Very useful article. I’m still fine-tuning my manuscript with special attention to the characters. I opted to forego the typical Good Guys vs Bad Guys duality. Instead, I have two sets of protagonists and two sets of antagonists all after the same object for different reasons. Alliances are made and unmade. The protagonists don’t even realize that the antagonists are the problem because they operate thru minions to place obstacles in the path of the main protagonist while searching for the location of the secondary protagonist; said search made difficult by the secondary protagonist operating under an assumed name. Sounds like a muddle, but since this is a comic fantasy I’m hoping it’ll work out. 🙂
That sounds like a fun story! I don’t envy the writing of it, though. It must be hard to keep everything straight!
Very good advice, Gabrielle!
Thank you for writing this. Every hero’s journey needs a dangerous character foil to raise the stakes.
I will be bookmarking your articles as well.
I think some of the scariest villains are the ones who appear to be sympathetic when in fact they are sinister.
I think some too often so focus on their hero that they make the villain a caricature and lose the menace that would make the hero’s arc significant and more satisfying and cathartic.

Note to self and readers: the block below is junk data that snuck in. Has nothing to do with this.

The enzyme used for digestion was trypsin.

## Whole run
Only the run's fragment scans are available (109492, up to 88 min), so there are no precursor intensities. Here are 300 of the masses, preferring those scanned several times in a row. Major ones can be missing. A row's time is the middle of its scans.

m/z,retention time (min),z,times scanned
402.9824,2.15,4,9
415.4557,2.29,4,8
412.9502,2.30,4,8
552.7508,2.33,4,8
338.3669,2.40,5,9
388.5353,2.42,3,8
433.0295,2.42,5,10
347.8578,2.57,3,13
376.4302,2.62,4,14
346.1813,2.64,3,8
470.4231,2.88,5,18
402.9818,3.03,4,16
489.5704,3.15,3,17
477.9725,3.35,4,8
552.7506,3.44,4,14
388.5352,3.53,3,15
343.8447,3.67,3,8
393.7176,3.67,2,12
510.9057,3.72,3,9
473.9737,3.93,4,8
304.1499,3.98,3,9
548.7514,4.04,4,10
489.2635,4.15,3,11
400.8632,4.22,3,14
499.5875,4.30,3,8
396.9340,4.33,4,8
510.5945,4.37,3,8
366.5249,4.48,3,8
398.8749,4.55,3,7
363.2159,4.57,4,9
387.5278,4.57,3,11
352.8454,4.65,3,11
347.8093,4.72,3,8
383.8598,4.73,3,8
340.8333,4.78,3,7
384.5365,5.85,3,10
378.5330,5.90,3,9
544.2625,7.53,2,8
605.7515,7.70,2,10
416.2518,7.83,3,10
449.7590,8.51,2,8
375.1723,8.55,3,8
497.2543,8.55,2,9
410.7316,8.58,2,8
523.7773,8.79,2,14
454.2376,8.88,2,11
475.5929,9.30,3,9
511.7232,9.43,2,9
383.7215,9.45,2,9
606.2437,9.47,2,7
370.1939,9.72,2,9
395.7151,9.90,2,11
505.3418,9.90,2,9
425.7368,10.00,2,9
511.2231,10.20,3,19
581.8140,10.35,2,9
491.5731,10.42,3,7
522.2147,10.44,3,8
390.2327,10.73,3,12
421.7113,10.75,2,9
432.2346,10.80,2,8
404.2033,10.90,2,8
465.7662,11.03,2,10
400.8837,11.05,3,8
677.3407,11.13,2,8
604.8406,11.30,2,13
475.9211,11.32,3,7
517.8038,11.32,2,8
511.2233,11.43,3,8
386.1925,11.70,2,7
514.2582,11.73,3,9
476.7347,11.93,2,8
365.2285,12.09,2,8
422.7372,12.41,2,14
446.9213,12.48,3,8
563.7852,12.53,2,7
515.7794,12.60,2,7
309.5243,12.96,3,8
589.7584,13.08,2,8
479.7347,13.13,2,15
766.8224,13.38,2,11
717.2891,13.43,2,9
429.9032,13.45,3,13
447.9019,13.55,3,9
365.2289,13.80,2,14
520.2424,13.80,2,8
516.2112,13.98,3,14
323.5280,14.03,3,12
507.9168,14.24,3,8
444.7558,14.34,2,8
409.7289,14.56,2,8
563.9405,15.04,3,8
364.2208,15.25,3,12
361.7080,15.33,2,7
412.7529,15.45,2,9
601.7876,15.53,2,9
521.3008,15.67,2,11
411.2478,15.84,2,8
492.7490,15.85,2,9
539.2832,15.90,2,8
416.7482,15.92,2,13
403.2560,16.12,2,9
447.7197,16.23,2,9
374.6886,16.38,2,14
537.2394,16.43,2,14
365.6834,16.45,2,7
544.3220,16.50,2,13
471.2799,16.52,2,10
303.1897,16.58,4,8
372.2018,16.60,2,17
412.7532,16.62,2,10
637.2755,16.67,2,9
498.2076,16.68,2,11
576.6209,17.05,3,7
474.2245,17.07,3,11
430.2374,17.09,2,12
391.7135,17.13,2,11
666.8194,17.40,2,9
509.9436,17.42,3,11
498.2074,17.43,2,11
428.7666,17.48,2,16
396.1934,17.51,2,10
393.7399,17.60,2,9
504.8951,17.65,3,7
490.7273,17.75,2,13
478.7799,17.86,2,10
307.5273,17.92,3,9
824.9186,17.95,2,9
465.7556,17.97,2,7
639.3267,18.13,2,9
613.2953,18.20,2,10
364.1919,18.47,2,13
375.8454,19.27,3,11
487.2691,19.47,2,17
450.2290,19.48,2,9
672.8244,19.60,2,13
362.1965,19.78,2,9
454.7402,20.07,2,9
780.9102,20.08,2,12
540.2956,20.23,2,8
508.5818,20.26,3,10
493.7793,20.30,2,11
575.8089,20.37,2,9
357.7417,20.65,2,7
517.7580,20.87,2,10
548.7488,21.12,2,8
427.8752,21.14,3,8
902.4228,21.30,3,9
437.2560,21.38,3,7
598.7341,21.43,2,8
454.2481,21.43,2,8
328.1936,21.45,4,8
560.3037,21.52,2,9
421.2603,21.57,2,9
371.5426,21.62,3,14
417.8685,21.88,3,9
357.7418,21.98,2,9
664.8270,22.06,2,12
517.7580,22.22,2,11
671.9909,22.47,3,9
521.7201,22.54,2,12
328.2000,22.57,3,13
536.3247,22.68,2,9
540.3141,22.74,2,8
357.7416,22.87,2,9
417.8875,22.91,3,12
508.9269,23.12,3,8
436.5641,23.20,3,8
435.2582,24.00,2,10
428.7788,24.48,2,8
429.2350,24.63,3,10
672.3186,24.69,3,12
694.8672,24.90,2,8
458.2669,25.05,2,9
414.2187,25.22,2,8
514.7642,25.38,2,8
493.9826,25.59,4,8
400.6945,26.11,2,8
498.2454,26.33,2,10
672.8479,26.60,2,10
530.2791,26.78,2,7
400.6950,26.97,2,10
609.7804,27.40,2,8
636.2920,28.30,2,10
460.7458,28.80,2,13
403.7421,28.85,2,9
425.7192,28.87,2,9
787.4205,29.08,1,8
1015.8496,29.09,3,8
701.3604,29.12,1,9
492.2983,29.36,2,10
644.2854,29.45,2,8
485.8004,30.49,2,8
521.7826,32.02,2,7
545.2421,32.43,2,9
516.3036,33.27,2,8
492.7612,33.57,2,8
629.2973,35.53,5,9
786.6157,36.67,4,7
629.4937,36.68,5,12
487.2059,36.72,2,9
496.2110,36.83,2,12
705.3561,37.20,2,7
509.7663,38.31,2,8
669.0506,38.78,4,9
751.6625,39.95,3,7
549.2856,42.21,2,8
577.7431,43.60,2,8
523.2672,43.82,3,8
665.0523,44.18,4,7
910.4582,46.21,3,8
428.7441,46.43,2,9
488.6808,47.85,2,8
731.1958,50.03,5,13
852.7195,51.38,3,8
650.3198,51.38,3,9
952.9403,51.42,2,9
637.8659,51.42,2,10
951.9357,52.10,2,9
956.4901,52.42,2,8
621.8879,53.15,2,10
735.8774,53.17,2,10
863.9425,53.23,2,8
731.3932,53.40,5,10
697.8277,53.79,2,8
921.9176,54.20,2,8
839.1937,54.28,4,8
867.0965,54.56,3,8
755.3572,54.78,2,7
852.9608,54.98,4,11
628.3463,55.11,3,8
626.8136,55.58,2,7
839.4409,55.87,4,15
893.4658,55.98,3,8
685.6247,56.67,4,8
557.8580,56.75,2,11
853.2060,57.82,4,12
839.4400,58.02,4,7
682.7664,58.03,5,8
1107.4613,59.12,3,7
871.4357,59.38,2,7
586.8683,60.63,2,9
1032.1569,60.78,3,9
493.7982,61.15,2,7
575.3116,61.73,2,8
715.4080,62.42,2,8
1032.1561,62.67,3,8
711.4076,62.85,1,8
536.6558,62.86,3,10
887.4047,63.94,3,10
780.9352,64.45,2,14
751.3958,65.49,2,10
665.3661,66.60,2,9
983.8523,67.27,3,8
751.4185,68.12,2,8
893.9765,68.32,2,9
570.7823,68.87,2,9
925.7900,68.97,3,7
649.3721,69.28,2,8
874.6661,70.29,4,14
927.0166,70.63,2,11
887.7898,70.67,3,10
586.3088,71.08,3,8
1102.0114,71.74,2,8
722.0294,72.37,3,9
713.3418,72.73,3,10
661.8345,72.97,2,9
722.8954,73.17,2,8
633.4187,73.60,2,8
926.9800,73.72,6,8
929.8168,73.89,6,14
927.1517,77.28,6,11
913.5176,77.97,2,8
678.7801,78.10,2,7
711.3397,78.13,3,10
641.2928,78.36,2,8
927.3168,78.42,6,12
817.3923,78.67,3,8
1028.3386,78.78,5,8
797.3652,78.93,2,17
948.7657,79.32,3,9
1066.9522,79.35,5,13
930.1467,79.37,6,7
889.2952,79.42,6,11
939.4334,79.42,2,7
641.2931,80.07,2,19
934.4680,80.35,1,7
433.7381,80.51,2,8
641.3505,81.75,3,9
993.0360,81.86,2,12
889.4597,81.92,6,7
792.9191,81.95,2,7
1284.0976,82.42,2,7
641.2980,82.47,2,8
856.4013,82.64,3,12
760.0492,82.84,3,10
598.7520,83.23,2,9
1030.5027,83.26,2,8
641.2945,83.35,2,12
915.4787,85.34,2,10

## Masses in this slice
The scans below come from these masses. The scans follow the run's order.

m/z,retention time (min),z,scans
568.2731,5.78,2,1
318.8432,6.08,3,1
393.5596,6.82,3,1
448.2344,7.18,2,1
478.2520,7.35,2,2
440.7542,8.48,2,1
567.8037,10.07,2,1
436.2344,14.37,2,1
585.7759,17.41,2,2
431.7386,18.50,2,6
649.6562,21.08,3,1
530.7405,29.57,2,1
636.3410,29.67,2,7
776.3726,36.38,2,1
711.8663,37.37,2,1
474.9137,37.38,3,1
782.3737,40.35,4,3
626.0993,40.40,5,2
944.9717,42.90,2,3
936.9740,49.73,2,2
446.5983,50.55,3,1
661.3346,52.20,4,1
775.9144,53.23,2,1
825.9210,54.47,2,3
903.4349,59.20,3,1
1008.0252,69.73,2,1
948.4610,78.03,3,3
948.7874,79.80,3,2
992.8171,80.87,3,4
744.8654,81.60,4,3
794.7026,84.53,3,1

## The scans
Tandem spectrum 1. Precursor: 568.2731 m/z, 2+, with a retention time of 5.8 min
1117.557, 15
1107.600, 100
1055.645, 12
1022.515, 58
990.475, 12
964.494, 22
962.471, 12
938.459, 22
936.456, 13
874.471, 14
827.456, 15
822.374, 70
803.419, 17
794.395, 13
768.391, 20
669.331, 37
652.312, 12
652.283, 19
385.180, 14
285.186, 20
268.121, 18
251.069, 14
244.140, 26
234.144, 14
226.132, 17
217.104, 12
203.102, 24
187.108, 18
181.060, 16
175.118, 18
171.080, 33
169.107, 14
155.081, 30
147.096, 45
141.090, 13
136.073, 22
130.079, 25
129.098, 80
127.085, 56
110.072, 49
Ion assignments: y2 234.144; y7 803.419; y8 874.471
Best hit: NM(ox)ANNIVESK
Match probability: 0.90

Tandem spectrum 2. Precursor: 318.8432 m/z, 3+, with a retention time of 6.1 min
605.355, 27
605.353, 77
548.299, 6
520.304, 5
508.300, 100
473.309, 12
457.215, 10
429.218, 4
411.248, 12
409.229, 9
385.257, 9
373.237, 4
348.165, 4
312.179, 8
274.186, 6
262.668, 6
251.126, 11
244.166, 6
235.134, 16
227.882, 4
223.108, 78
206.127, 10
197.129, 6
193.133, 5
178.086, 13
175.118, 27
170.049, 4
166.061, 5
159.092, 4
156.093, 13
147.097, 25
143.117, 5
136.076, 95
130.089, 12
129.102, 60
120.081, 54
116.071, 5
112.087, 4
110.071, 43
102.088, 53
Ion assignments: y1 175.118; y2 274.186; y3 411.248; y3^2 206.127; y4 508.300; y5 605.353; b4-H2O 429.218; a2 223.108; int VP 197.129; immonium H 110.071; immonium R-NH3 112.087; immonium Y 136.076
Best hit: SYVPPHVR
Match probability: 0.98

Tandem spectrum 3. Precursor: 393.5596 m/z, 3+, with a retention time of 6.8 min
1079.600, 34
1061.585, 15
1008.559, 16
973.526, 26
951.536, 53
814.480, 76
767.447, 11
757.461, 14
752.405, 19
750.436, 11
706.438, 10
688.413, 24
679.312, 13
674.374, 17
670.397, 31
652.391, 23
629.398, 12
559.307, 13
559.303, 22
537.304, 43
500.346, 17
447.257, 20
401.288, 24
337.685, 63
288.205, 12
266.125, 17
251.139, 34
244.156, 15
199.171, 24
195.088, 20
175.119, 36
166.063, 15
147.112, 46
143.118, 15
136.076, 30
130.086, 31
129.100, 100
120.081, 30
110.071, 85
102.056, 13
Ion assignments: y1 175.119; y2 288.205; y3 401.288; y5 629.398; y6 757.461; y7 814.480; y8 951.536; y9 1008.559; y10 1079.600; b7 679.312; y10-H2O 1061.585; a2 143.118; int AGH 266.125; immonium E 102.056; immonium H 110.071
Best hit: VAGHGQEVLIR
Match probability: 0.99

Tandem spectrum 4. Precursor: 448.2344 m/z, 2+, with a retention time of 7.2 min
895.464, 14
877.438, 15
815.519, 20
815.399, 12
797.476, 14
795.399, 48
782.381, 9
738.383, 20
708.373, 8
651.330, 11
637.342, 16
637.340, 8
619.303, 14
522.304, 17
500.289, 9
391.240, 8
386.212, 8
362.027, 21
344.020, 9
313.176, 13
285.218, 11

Portraying a baddie is an art. I think of the scripture related to our arch villain:
But I am not surprised! Even Satan disguises himself as an angel of light. So it is no wonder that his servants also disguise themselves as servants of righteousness. In the end they will get the punishment their wicked deeds deserve. [2 Corinthians 11:14-15 NLT]
One of the most treacherous villains I know from Shakespeare was the character of Iago in “Othello”. Such a fiend! But he tormented Othello with thoughts of jealously that Desdemona was cuckolding him, which turned the intensity of his love for her to blind rage and betrayal.
Deception is a device that runs through the dark heart and is skilled in playing against assumptions.
Thank you again for a very astute and valuable article.
Very helpful!!! Answered a lot of questions I didn’t even know I had. Thank you!